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  • #21
    Originally posted by NobodyXu View Post

    Banks require extra reliability and robustness while still requiring low latency for their customers.

    Imaging if your bank lost a record because one machine/cluster fails, or a transmission error, or the data being corrupted.
    That is absolutely going to be a nightmare for them.

    Also, if your transactions (such as shopping) takes more than a few seconds to submit and process, customers will be annoyed and just leave them.
    Bank must use IBM AS400 or IBM power is result of FUD done by IBM.
    Telco realtime billing systems runs on x86 server though handling much more transactions and each of them are more complex than bank transactions.
    Even with that load, x86 based telco realtime billing can provide millisecond response time.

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    • #22
      this new chip is manufactured using samsung 7nm.
      ibm is being cheapskate apparently.
      definitely amd zen3 (tsmc 7nm) is much better.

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      • #23
        Originally posted by zamroni111 View Post
        Bank must use IBM AS400 or IBM power is result of FUD done by IBM.
        I'll admit I'm no expert on mainframes, but it's rare to see a machine where you could do things like hot-swapping RAM. Their level of fault-tolerance & online maintenance is truly above and beyond anything else.

        TBH, as technically impressive as it is, that feels like the past, to me. The way of the future seems to be building fault-tolerance systems atop (mostly) commodity hardware. I think that's the cloud's answer to mainframes.

        I expect new businesses are adopting the new way, rather than embracing legacy mainframe hardware & software. That's got to be causing the pool of mainframe customers to shrink almost year over year. Eventually, the market will lose critical mass and it will no longer be economically viable for IBM to build proprietary CPUs for them, especially when some x86 CPUs offer a significant subset of the same RAS features.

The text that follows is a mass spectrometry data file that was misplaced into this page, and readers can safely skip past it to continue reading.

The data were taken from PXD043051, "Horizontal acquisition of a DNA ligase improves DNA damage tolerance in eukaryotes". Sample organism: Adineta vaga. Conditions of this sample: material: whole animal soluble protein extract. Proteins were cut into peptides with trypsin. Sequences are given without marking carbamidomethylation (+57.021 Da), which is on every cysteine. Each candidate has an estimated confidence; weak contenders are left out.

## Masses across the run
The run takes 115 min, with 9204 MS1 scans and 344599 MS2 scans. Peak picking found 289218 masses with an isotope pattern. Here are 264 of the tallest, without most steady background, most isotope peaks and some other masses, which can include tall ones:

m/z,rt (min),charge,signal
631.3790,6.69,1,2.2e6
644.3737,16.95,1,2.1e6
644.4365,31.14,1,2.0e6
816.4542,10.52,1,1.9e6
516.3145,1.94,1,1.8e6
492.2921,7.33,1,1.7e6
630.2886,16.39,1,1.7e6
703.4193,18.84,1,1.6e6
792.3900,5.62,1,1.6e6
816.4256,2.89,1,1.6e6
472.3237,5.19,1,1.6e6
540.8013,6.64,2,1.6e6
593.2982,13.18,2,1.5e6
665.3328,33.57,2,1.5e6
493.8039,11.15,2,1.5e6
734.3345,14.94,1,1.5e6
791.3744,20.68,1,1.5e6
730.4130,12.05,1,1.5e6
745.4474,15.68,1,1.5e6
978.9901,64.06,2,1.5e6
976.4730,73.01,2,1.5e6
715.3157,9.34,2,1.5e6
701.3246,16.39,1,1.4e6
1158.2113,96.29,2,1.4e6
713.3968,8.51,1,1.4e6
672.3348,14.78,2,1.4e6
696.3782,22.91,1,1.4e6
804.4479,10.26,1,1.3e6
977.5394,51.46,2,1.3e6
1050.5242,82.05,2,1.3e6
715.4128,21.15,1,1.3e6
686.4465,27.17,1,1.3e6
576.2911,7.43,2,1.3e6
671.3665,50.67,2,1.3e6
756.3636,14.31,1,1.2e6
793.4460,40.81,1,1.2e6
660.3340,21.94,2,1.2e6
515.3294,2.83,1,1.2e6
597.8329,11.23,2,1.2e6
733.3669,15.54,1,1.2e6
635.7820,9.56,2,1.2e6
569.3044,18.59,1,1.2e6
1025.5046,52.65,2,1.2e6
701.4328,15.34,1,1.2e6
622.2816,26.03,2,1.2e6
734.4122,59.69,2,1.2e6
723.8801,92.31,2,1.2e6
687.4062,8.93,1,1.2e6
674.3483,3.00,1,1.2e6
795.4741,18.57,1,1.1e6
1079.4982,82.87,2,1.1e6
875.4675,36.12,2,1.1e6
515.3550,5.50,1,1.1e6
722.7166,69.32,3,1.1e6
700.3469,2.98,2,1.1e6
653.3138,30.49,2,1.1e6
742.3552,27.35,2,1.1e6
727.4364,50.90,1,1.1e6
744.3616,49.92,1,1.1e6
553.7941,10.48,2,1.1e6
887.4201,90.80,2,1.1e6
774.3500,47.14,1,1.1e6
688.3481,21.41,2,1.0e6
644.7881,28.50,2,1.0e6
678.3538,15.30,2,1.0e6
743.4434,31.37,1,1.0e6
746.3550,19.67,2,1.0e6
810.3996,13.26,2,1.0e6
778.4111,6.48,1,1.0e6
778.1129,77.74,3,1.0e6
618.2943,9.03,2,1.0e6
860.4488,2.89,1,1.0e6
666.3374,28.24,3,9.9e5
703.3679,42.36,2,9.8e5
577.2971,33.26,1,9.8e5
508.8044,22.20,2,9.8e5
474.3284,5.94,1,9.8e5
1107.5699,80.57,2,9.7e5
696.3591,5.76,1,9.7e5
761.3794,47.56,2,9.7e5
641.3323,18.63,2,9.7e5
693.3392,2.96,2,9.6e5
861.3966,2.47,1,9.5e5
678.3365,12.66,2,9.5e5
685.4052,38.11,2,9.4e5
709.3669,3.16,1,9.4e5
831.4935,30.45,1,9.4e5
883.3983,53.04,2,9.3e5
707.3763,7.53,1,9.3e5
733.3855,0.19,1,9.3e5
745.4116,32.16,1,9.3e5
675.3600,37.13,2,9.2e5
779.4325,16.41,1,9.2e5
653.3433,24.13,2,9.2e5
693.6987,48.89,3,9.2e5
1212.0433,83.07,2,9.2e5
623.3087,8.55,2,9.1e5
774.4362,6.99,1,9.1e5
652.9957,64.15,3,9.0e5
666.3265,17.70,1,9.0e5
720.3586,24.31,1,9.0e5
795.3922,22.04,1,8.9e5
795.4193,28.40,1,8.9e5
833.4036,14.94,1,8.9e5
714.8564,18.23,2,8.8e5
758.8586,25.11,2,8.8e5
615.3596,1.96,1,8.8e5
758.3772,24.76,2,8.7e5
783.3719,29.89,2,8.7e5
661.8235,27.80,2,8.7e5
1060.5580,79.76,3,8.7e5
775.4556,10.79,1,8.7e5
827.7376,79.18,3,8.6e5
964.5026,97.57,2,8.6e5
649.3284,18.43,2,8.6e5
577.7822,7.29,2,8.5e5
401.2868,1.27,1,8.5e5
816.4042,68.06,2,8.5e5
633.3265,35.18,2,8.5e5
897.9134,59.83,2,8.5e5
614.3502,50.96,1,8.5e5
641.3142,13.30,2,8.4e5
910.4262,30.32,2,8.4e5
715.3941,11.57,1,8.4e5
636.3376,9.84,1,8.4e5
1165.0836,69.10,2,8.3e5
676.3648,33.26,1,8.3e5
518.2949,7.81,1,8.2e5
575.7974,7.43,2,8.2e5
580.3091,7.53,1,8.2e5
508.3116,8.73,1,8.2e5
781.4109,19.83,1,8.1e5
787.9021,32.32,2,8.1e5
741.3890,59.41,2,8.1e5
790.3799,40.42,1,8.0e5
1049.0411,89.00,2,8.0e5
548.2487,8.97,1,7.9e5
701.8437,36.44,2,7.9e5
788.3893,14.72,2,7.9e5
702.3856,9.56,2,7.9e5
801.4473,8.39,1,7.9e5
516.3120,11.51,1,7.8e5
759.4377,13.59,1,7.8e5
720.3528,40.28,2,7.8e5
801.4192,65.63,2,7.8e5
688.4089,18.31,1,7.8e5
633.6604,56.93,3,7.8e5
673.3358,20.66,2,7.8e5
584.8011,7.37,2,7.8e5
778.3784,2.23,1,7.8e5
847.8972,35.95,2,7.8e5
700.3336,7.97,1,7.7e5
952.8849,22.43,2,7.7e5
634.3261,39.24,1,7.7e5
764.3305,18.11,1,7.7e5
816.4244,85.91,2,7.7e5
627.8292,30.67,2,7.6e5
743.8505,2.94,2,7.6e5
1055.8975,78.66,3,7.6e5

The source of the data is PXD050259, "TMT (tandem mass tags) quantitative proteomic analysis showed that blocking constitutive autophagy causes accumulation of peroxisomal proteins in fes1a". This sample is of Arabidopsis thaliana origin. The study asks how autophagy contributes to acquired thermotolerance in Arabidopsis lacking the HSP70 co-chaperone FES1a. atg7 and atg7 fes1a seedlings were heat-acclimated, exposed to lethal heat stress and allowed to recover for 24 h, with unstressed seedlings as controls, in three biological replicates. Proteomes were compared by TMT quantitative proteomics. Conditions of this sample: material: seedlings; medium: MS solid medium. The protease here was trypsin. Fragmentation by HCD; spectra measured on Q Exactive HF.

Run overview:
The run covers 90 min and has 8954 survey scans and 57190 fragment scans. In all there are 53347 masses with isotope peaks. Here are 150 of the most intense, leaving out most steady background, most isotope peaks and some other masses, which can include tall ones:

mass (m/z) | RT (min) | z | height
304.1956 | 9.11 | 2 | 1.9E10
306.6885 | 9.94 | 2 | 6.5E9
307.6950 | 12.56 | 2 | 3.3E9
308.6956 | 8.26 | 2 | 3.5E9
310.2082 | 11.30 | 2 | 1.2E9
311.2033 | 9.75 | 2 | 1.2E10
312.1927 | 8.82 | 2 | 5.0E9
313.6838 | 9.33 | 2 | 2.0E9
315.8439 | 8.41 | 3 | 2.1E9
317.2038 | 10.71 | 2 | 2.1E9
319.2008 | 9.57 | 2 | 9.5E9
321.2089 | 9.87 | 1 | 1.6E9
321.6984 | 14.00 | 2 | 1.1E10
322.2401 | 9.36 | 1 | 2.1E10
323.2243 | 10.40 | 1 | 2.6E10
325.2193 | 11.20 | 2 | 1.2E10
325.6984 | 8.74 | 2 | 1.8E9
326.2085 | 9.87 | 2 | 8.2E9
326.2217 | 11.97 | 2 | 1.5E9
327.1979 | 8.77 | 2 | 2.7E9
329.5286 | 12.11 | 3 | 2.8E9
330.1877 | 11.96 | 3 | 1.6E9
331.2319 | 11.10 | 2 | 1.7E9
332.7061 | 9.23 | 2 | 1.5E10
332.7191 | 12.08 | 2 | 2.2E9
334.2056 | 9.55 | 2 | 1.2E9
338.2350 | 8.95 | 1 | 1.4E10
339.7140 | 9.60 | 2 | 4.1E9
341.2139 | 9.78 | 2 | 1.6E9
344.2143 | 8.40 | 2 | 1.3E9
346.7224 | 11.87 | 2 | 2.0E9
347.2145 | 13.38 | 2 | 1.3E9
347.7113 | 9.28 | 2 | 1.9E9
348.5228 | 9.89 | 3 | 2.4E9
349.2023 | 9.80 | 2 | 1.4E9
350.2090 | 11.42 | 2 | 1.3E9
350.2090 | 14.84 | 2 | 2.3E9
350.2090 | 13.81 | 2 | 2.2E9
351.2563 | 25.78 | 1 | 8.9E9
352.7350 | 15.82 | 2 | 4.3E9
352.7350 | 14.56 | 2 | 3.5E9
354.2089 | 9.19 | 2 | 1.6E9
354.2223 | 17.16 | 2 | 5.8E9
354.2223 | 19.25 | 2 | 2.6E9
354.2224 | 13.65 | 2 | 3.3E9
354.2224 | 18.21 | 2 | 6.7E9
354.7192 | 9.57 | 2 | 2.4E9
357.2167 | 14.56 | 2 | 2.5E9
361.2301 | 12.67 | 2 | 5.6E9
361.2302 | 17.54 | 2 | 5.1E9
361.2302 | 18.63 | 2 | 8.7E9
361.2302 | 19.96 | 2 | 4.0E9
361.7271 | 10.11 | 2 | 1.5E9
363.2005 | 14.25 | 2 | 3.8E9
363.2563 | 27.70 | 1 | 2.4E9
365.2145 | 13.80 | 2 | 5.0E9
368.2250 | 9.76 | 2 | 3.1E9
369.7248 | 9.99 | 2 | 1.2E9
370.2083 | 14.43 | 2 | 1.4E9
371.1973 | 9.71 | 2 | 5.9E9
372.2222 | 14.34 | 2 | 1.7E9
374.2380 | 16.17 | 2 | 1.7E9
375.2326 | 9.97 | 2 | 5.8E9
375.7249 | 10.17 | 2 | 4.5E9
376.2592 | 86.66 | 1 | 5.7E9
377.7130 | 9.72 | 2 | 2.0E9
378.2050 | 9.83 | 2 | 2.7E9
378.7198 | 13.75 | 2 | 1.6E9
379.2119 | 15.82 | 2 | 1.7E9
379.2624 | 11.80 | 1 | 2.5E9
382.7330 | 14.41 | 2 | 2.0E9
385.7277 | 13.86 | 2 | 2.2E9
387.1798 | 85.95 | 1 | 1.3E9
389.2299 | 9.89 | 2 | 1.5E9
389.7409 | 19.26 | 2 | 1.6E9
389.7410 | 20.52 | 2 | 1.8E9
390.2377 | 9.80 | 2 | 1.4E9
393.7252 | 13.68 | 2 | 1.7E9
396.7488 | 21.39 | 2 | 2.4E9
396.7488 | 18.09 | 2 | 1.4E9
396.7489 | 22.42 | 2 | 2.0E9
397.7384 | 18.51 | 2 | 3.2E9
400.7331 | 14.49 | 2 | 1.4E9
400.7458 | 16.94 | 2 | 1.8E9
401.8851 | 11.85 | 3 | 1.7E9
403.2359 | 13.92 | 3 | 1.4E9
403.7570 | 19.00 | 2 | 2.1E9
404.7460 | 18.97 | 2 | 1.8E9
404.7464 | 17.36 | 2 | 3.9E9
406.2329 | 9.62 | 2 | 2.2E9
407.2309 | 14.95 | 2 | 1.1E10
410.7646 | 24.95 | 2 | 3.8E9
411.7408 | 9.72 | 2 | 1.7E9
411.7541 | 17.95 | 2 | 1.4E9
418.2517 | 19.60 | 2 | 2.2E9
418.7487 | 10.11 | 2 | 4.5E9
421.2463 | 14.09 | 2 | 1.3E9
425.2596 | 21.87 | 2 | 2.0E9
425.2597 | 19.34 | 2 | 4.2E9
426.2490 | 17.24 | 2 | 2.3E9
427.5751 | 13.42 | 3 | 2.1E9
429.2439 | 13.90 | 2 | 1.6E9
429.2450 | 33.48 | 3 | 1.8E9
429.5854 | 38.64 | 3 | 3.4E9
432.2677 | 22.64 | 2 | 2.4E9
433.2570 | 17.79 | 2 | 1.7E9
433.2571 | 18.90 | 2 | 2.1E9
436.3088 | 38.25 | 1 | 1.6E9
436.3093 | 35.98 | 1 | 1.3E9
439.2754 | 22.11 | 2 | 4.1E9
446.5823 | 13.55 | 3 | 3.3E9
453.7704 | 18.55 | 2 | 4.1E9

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        • #24
          Originally posted by zamroni111 View Post
          this new chip is manufactured using samsung 7nm.
          ibm is being cheapskate apparently.
          It seems like the value proposition of POWER is tenuous. I'd be sad to see another ISA fall by the wayside, but I wonder if POWER will be the next victim of ARM and RISC-V.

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          • #25
            Originally posted by zamroni111 View Post

            Bank must use IBM AS400 or IBM power is result of FUD done by IBM.
            Telco realtime billing systems runs on x86 server though handling much more transactions and each of them are more complex than bank transactions.
            Even with that load, x86 based telco realtime billing can provide millisecond response time.
            "Needs" is always relative. The fact is, most banks - especially larger ones - have an institutional investment in mainframes, and IBM (and the other remaining mainframe vendors, which at this point essentially means NEC and Fujitsu) attempt to provide them with performance growth over time. The same goes for the folks running large-scale OLTP apps on Power.

            I don't actually even really like the Z ecosystem; I like Power somewhat better, but I really come from HP Integrity Land - but the time I've spent using it makes me greatly admire the performance and engineering quality offered by both Z and Power. (IBM's operating systems terrify me, though.)
            Last edited by Dawn; 13 July 2022, 11:53 PM.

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            • #26
              Originally posted by coder View Post